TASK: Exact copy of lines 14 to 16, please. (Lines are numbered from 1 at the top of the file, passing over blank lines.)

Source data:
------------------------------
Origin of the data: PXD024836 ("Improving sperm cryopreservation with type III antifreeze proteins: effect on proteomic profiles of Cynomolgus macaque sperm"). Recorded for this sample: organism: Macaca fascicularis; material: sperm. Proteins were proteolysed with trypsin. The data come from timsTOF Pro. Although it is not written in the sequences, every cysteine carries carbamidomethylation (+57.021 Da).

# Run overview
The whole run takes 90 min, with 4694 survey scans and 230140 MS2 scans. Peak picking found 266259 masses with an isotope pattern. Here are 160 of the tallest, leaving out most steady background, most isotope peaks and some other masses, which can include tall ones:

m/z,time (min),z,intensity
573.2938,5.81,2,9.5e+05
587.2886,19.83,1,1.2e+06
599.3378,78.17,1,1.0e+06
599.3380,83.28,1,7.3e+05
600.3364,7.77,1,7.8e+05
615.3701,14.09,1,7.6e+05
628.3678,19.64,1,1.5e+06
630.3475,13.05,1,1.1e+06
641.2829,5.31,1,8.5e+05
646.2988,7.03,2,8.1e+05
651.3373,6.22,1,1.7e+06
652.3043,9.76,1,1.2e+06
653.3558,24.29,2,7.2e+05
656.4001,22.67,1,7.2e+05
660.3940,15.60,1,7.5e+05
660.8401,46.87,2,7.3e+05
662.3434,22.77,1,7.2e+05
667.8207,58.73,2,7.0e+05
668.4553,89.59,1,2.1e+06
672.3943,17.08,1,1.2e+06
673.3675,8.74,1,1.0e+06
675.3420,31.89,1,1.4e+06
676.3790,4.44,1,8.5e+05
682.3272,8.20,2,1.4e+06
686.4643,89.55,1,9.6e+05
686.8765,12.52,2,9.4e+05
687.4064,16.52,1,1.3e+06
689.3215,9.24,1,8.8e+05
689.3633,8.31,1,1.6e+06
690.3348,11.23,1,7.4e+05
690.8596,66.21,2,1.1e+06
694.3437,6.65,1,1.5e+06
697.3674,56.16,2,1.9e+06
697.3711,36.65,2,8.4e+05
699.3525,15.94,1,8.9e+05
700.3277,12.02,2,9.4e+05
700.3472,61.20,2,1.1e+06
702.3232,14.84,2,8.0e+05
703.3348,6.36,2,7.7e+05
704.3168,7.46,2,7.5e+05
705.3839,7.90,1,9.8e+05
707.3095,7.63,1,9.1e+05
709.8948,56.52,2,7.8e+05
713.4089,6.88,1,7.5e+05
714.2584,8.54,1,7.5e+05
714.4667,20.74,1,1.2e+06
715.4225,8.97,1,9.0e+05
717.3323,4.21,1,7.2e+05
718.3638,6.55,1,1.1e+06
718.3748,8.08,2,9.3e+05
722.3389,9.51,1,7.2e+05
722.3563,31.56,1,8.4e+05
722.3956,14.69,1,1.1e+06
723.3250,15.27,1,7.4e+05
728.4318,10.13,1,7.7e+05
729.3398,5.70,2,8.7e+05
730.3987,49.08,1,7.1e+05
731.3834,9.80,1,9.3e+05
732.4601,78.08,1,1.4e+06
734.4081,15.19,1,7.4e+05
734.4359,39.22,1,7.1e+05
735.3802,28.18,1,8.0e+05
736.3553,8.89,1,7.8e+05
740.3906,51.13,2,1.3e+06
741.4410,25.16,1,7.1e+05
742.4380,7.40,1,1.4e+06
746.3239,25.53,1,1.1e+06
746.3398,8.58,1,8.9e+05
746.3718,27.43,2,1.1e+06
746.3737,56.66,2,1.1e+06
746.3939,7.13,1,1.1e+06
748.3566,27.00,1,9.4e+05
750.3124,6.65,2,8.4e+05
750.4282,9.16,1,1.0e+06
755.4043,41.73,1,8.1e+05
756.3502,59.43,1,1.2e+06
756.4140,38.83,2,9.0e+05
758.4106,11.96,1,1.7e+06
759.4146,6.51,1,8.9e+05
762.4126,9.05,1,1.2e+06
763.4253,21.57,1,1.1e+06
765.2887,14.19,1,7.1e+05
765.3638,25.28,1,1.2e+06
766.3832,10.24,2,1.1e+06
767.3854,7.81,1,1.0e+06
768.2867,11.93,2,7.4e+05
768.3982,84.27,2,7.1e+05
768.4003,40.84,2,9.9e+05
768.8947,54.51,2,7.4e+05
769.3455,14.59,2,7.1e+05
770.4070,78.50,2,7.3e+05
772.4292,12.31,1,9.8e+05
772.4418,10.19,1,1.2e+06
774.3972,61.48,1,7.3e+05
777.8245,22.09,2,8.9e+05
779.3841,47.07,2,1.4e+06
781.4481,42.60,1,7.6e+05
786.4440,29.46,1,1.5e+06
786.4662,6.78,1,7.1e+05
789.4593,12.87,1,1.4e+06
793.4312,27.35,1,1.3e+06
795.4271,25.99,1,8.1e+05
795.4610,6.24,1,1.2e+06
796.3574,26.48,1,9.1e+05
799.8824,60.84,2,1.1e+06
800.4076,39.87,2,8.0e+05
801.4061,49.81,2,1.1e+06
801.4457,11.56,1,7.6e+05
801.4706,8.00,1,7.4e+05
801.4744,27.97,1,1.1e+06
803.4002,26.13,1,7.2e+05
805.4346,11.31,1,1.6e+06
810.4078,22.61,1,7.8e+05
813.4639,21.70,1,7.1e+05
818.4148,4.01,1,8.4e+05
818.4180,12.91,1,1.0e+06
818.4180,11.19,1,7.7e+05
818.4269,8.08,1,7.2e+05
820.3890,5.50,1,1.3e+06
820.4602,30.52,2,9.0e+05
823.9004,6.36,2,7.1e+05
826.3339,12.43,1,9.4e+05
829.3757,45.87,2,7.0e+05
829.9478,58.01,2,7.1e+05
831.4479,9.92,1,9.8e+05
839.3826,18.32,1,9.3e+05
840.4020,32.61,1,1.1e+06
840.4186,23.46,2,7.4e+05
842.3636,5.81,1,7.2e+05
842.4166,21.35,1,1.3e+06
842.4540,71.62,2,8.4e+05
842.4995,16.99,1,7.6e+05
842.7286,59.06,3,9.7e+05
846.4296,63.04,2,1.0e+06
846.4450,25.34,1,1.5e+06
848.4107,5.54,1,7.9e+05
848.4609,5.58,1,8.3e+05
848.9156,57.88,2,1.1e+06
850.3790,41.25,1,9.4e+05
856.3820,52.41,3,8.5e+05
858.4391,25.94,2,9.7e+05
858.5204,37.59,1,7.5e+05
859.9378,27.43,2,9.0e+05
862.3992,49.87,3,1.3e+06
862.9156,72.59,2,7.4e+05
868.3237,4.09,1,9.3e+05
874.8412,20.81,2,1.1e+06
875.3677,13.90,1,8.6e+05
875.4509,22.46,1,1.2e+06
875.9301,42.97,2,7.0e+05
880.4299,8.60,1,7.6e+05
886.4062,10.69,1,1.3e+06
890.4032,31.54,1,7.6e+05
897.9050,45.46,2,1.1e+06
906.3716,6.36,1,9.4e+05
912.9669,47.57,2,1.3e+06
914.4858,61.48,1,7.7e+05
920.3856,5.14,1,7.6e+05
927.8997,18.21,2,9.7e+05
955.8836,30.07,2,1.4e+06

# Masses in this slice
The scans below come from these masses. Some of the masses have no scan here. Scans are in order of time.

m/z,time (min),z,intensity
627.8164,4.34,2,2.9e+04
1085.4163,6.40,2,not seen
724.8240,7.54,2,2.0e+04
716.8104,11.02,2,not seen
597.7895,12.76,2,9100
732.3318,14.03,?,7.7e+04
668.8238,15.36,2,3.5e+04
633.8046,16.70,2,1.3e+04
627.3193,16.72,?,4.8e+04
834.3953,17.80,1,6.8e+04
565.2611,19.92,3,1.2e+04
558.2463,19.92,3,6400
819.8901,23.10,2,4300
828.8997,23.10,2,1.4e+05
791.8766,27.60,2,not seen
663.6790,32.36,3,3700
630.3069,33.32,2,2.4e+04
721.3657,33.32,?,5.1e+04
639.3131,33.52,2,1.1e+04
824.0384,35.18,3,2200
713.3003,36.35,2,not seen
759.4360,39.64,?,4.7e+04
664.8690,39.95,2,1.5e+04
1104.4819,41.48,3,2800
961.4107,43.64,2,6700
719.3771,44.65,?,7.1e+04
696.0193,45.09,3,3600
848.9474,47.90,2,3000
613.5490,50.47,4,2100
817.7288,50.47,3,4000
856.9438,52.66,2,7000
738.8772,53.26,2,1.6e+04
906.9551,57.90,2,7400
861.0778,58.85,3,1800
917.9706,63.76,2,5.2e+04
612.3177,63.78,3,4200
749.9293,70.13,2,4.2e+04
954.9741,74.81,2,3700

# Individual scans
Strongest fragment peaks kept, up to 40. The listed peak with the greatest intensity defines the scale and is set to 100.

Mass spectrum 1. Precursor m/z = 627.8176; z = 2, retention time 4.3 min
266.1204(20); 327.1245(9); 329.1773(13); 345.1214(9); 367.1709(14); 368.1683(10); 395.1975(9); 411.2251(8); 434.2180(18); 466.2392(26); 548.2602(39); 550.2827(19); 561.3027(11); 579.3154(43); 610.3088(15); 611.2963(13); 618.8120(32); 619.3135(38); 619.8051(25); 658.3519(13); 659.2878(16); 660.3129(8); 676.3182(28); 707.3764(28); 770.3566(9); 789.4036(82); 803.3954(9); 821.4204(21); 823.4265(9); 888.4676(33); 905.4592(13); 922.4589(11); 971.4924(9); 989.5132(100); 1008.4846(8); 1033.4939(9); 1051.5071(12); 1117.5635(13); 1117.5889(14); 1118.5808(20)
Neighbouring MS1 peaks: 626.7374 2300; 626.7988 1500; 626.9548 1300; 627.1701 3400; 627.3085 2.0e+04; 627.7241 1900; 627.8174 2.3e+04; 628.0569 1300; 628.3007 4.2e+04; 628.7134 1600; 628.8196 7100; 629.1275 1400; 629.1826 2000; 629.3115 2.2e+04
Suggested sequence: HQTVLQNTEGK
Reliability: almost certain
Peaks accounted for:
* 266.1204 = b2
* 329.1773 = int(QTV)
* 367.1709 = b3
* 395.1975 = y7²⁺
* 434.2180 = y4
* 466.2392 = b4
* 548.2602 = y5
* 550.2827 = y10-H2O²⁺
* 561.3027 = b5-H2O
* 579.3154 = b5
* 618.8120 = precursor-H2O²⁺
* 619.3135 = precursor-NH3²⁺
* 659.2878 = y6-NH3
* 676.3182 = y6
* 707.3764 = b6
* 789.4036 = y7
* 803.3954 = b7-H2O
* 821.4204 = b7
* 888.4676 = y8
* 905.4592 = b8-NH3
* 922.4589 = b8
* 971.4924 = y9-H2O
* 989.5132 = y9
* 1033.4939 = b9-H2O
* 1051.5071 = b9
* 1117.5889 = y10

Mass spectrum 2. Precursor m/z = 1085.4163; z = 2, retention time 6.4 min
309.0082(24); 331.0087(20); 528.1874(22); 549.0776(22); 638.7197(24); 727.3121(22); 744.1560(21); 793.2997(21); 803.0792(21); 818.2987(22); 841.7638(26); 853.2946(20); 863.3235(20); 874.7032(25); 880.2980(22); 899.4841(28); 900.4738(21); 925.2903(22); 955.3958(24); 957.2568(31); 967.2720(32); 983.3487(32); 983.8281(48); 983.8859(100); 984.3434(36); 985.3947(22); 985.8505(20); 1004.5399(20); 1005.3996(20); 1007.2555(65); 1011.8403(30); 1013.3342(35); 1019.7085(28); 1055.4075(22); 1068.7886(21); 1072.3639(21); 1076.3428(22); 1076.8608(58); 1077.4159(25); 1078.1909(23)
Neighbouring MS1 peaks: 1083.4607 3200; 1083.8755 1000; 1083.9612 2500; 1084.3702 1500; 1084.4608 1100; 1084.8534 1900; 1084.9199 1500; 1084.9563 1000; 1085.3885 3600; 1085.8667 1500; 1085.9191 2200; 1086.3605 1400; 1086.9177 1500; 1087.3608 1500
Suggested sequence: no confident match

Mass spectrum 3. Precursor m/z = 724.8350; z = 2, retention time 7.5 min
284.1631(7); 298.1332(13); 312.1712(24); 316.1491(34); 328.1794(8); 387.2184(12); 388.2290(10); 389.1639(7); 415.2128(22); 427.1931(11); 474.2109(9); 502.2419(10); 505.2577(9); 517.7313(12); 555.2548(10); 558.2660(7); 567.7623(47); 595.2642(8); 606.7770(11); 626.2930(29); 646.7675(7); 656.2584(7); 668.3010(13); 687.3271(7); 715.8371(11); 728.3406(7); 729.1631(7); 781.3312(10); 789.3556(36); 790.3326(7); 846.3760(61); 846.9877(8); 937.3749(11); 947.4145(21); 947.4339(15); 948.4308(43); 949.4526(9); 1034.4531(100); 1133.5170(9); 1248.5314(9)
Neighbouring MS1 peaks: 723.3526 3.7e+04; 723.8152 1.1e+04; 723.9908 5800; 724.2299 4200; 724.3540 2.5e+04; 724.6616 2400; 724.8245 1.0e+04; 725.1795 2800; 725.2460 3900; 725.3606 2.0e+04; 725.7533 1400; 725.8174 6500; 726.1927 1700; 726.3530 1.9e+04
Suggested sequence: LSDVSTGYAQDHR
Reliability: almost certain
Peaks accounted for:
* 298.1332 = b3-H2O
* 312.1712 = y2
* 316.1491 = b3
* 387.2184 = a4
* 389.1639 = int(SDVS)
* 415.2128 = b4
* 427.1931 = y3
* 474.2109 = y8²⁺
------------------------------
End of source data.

646.2988,7.03,2,8.1e+05
651.3373,6.22,1,1.7e+06
652.3043,9.76,1,1.2e+06